11. Thanks again for your good example and fine 'start-to-finish' execution regarding such projects as it too inspires. I've tried to gather up a few 'missing' Challenger images for this project given they effectively and sincerely mastered their rendition of the topic on the restored car, and have sent them to someone who intends to prepare such as quality water slide decals in turn. I restricted myself to just three images desired, namely the Scat Pack Club logo, the 'DODGE' lettering on a silver oval field with font borrowed from the older 'Dodge Fever' ad. campaign, and finally, the early Keith Black Racing Engines disc decal that went through various iterations. We'll see what transpires, whereas I really liked the sheet Mike's came up with and was delighted that the work was outsourced to Cartograf. - ...what follows is a fast succession of updates: ...although not final, these would be old GMP Trans Am Camaro tires with revised resin rims done by me some time ago. Although not all teams raced to the Goodyear truck and were afforded the 'blue line' tires uniformly, some entrants at the early 1970-season races wore such. I think the rims and tires both will compliment the early-season look of this model, and help too to differentiate it from the late-season #76 version resting in pieces on my virtual work bench. ...test fit of the cage less A-pillar bars. ...rear suspension minus all the locating links. Note I've used a Hwy. 61 '70 340 Dart 8 3/4 rear end. ...although a bit big, note the transmission linkage bulge of sorts near the firewall and extending back. It needs further work... ...less chassis, but notice the 'GOODYEAR' lettering on either side of the hood scoop, the brighter and better-registered black and white Goodyear 'diamond' forward of the same, GMP cast hood pin detail (two) forward of the rear spoiler, and the new Fred Cady lettering on the roof even if it registers a bit small on this application. ...and lastly, the model together at an earlier moment with the tampo accessory decals wiped off and replaced with better-registered water slide decals. Thanks for examining this update and great thanks for the kind words afforded. Mike K.
  12. Thanks for your kind words and notice. I ended up ordering the new Mike's Decals DG 'Cuda waterslide set and was happy indeed to note that some select images could be added to my 1:18th model even as I didn't strictly expect to discover such utility. Thanks for your efforts to ensure that sheet had all that it featured on it. Mike K.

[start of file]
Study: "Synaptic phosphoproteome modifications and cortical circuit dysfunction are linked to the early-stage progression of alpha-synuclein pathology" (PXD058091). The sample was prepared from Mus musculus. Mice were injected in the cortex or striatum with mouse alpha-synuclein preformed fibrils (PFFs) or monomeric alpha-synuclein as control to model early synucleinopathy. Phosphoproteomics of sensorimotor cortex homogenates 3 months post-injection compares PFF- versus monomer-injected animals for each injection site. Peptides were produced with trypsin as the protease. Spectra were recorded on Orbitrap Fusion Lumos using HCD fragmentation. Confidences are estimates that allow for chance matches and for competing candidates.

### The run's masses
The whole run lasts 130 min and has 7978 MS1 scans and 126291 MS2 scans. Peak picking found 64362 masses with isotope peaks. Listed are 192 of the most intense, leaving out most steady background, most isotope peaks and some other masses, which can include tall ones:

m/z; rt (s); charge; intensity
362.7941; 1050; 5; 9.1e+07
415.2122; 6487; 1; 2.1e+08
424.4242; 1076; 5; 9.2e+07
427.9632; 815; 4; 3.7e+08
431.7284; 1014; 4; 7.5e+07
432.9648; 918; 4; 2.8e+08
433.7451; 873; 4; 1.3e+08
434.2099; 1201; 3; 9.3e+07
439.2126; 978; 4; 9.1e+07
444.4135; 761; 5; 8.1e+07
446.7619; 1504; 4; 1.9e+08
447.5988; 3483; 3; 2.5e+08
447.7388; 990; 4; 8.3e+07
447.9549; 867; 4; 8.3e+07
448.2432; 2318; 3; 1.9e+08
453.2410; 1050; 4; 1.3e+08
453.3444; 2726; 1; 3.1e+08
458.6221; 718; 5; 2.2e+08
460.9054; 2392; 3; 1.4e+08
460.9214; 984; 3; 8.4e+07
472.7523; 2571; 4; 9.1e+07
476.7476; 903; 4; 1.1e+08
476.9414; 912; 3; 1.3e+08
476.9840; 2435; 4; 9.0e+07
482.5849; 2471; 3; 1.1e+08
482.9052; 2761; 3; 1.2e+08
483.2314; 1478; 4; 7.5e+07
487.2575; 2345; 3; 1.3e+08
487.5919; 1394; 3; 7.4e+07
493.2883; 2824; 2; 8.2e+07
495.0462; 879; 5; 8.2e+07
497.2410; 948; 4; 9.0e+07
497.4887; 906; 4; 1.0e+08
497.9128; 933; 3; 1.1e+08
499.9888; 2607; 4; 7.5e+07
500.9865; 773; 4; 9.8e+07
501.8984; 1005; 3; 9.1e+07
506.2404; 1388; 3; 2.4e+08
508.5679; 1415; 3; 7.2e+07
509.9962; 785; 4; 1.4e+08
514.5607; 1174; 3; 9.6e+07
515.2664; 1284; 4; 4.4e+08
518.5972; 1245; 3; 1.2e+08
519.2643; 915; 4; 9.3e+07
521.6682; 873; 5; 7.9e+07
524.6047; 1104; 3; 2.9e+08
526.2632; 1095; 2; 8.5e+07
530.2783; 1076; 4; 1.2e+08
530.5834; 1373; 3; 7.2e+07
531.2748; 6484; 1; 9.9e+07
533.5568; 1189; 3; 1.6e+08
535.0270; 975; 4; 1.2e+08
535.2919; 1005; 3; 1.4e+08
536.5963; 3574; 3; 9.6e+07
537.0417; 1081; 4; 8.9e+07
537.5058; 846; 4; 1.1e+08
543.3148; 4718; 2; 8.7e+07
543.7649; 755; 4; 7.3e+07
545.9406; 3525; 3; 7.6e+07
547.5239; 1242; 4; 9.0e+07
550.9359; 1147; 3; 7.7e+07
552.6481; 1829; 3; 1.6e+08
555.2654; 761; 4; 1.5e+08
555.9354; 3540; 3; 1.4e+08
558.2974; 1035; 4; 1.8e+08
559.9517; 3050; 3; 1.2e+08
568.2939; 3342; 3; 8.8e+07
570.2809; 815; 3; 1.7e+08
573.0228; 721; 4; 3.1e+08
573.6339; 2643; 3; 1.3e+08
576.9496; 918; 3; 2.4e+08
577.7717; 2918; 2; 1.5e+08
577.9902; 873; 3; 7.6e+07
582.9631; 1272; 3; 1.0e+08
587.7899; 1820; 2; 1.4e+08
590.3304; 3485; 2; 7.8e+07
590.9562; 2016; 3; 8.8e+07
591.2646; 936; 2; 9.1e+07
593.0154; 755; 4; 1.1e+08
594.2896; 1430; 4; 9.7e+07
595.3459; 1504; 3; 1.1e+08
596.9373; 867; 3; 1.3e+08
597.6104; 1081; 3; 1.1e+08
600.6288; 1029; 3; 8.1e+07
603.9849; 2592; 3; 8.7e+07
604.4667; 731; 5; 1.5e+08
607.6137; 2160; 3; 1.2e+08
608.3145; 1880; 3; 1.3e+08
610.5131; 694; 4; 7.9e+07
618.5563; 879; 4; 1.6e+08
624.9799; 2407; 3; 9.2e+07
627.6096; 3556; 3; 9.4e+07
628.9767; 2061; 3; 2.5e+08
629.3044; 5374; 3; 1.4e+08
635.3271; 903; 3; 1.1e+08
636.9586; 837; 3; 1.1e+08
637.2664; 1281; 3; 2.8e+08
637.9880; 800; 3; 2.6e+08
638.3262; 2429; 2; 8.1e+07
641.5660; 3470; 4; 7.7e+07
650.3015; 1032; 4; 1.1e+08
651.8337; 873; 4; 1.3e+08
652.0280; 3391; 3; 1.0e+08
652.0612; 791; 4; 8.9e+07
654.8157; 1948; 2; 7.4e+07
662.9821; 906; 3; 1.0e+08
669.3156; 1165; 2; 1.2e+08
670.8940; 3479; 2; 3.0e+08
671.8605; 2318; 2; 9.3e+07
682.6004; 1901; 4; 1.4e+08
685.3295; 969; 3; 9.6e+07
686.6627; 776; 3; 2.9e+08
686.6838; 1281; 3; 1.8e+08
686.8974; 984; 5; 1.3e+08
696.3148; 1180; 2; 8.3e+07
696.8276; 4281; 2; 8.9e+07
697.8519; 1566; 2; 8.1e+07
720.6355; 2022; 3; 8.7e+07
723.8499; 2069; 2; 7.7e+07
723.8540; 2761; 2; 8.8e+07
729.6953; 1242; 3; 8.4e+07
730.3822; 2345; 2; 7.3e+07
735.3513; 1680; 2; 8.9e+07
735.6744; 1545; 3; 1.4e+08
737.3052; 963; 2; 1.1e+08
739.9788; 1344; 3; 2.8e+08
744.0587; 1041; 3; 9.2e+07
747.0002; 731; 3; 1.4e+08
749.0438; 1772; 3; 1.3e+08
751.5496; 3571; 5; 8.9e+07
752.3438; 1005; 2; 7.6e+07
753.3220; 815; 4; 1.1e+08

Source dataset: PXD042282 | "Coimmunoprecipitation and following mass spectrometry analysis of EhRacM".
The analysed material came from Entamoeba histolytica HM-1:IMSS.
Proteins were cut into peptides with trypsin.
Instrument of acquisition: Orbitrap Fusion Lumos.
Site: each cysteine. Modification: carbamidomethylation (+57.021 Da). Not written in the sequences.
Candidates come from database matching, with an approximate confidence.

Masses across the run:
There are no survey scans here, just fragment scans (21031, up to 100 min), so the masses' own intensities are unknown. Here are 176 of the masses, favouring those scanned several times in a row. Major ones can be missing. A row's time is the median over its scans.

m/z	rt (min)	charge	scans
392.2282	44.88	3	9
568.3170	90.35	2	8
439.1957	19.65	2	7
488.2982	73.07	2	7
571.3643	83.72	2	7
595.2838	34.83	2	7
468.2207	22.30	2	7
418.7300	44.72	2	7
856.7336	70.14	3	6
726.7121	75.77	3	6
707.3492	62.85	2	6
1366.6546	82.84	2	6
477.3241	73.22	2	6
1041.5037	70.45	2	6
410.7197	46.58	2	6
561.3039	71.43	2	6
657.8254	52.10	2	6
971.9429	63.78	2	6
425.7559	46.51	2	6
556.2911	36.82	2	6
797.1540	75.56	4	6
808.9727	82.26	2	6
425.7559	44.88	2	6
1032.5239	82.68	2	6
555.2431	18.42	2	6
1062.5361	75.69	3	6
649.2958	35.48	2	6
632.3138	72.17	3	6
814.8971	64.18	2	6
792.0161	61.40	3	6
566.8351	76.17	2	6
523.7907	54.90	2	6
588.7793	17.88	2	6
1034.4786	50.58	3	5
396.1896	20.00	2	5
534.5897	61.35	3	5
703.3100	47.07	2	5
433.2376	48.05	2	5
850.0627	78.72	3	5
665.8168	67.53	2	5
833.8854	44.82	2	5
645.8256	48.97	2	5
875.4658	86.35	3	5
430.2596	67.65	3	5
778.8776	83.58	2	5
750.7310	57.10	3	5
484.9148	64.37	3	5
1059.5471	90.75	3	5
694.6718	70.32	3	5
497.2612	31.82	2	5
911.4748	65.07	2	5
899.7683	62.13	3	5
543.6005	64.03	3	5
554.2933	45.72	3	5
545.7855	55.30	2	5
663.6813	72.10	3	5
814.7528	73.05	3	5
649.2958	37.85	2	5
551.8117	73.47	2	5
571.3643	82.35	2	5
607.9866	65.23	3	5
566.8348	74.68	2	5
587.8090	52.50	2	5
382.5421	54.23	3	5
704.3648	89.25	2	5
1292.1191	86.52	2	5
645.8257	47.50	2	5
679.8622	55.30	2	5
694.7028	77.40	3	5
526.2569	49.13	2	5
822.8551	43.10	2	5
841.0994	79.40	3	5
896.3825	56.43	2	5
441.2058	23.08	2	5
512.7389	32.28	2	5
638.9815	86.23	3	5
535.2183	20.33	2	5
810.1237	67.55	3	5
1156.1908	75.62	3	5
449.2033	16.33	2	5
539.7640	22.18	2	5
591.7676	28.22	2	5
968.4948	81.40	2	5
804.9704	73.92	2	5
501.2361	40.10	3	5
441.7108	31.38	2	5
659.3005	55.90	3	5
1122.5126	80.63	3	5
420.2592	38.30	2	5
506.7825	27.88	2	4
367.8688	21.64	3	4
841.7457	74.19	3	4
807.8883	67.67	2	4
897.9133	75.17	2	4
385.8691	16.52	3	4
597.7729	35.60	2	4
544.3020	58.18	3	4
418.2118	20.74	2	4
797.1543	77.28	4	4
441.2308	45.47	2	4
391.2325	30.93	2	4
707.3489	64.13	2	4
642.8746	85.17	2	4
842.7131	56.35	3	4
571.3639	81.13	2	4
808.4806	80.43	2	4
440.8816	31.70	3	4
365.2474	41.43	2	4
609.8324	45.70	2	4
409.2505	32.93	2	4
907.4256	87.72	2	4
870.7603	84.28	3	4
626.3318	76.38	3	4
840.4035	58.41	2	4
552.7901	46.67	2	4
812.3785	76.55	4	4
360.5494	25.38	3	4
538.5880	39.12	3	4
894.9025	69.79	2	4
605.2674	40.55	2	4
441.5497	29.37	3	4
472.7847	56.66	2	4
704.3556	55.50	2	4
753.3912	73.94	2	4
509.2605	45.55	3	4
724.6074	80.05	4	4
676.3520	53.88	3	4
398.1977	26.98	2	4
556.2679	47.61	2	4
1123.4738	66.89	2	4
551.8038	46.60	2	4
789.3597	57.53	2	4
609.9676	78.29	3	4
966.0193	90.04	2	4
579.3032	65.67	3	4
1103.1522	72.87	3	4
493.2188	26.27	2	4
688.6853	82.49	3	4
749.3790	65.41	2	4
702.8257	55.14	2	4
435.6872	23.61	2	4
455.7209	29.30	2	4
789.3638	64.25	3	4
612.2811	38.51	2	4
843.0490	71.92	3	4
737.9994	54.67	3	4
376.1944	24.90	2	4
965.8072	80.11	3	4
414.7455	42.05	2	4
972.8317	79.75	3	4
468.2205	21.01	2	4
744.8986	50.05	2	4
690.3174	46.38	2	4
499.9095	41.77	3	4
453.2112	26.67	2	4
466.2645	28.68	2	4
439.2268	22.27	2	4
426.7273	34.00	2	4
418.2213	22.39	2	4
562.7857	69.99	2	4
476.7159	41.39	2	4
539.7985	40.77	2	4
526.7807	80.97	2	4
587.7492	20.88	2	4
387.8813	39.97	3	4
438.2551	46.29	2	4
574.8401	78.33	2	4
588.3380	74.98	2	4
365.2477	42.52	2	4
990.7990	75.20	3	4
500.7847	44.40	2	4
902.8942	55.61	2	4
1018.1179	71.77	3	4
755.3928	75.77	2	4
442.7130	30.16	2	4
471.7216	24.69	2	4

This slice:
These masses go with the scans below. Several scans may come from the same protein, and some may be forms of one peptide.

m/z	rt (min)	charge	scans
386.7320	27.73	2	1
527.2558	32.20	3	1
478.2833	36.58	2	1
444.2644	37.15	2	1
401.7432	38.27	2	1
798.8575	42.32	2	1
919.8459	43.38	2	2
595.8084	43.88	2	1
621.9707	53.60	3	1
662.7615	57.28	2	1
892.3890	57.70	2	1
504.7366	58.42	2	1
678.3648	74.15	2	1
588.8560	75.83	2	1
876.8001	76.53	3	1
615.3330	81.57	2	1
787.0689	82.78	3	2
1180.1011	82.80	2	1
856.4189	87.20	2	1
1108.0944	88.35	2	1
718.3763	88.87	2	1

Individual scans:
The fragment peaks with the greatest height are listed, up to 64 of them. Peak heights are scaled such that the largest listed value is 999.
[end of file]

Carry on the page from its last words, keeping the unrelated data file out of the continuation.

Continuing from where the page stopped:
13. ...consistent with the resuscitation of other threads I fitfully maintain, here's another... Some time ago I broke down and purchased the ACME 1:18th Dan Gurney AAR 'Cuda racer, and so soon after I purchased the ACME Sam Posey Autodynamics Challenger racer even as it too is based upon a stock shell and chassis with only modest enhancements. This said, I did decide to grab one, if only to do a low-key early season #77 with my other effort to be seen to completion as a late-season #76 as originally intended. - The Autodynamics Challenger release isn't terrible, although for reasoned intervention one can improve it. A few ideas follow: ...in the pits, likely at Laguna Seca '70. Note heavy strengthening bead on the edge of the front spoiler. The ACME model features a ungainly shovel of a front spoiler akin to what the restored #77 runs, and this I decided had to go. Somehow the pair of GOODYEAR markings otherwise present on the hood are absent here; i.e. perhaps this was in practice or before qualifying? ...more shots of the same, with the collision damage likely resulting from contact with Peter Revson who came out second-best in a braking duel also at Laguna... ...sort of a recycled and old subassembly, this was a spoiler I did up for my original Challenger Trans Am project. The bead is simply half round stock heated to cleanly reproduce the curves. The scoop entries aren't all they could be given they should be higher, but alas, this is what I'm using to date. ...the front spoiler in place, imperfect as it is. Almost impossible to see are the waterslide decals afforded by a friend who took some scanned engine-turned surface detail and rendered a very impressive and convincing pattern that is used over the headlamp fill panels on this model. The black scoop paint has also been extended a bit forward as well as contrasted to the standard ACME release. Since this photo was taken, the blue and yellow Goodyear 'diamond' was removed (a hazardous undertaking this) and replaced with a black and white version of the same which I believe to be correct. ...the topic under hood at Laguna Seca during tech. Note the modified, albeit standard pressed-steel air cleaner housing with modifications to accommodate the twin breather setup, while doubled OEM air cleaners with a slightly smaller stock lid is also seen. Given this setup was not replicated on the restored vehicle, I thought it would be nice to try to reproduce it in scale. Suitable decals for all that is missing are coming - I hope! ...the chassis then from the top, and a lot done even as most of it will vanish beneath paint. From the front, the shock absorber mounts/inner fender detail was scratch built and copied in resin so that all my E-body Trans Am models will feature such. The oil cooler pocket has been opened up, a small (perhaps marine?) battery was scratch built and set in place, an overflow/coolant reservoir has been added (also in resin), while a scratch built cage is clearly taking shape. The cage is something of a low-key compromise given that the door hinge assemblies prevent the front of the cage from extending both fully forward and as wide laterally as I'd wish, while the rear of the cage is a bit of a cheat given the racer doesn't have a package shelf fitted per se. Unlike the standard ACME release, the quarter panel interior trim will be painted black as is seen. Stripping them wasn't a lot of fun, but it is possible - so there! Moving along, one will note that I've opted to mount the dash board off of the firewall rather than attach the dash to the body as per ACME/Hwy. 61. The design of the cage with the A-pillar bars cutting through the top of the standard dash pad corners (albeit shaved a bit from below to lighten the structure) necessitated such, while I've done things in a fashion designed to hide the structure I've worked up to do the job. Note too the mount for the triple brake/clutch hydraulic systems as per the reference photo reproduced above. Gone is the velour insert painted onto the stock ACME racing seat - hence the sticky 'comfort' of all-vinyl is afforded the scale driver. Dead pedal to come, although with the screw bosses positioned where they are, doing something convincing will be tough... Finally, for reference to the air cleaner assembly made above, also seen is an aluminum wine cooler cap that cut up, set upside down and combined with a pair of cast resin 6BBL Hwy. 61 AAR 'Cuda air cleaners employed to reproduce the pair of round stock elements, these finally topped off with a Hwy. 61 340 Dart air filter lid to complete matters. Some tiny half round stock was used to form a lip on the aluminum cap, which the whole thing was cut down on the bottle itself for otherwise it proved difficult to handle. The breathers were replaced with chromed resin Lane '68 Shelby GT500KR items, while the intake is a modified Hwy. 61 340 Dart part. Happily the new ACME Trans Am headers live happily in-place and don't interfere with the new inner fender detail. Whew! ...and just in brief, I dislike the gloss finish applied to the roof, knowing the finish applied in-period was flat as all get out. I ended up taping off the foil (thanks Tamiya!) and deliberately over sprayed the standard finish. The A-pillar fresh air vent had to go given it only appeared mid-season, and hence it was removed and the mounting hole plugged before paint was applied here. Another image across a later post will telegraph the use of 1:25th scale Fred Cady images to redo the lettering across either side of the roof - something that worked unexpectedly well. Whoops - note too the refinished wheels wearing what translates best as Minilite magnesium alloy to me; i.e. namely Testor's MM Stainless Steel Buffing with a light overcoat of Tamiya Pearlescent Clear. Thanks for reading my often clumsy copy. More to come... Mike K.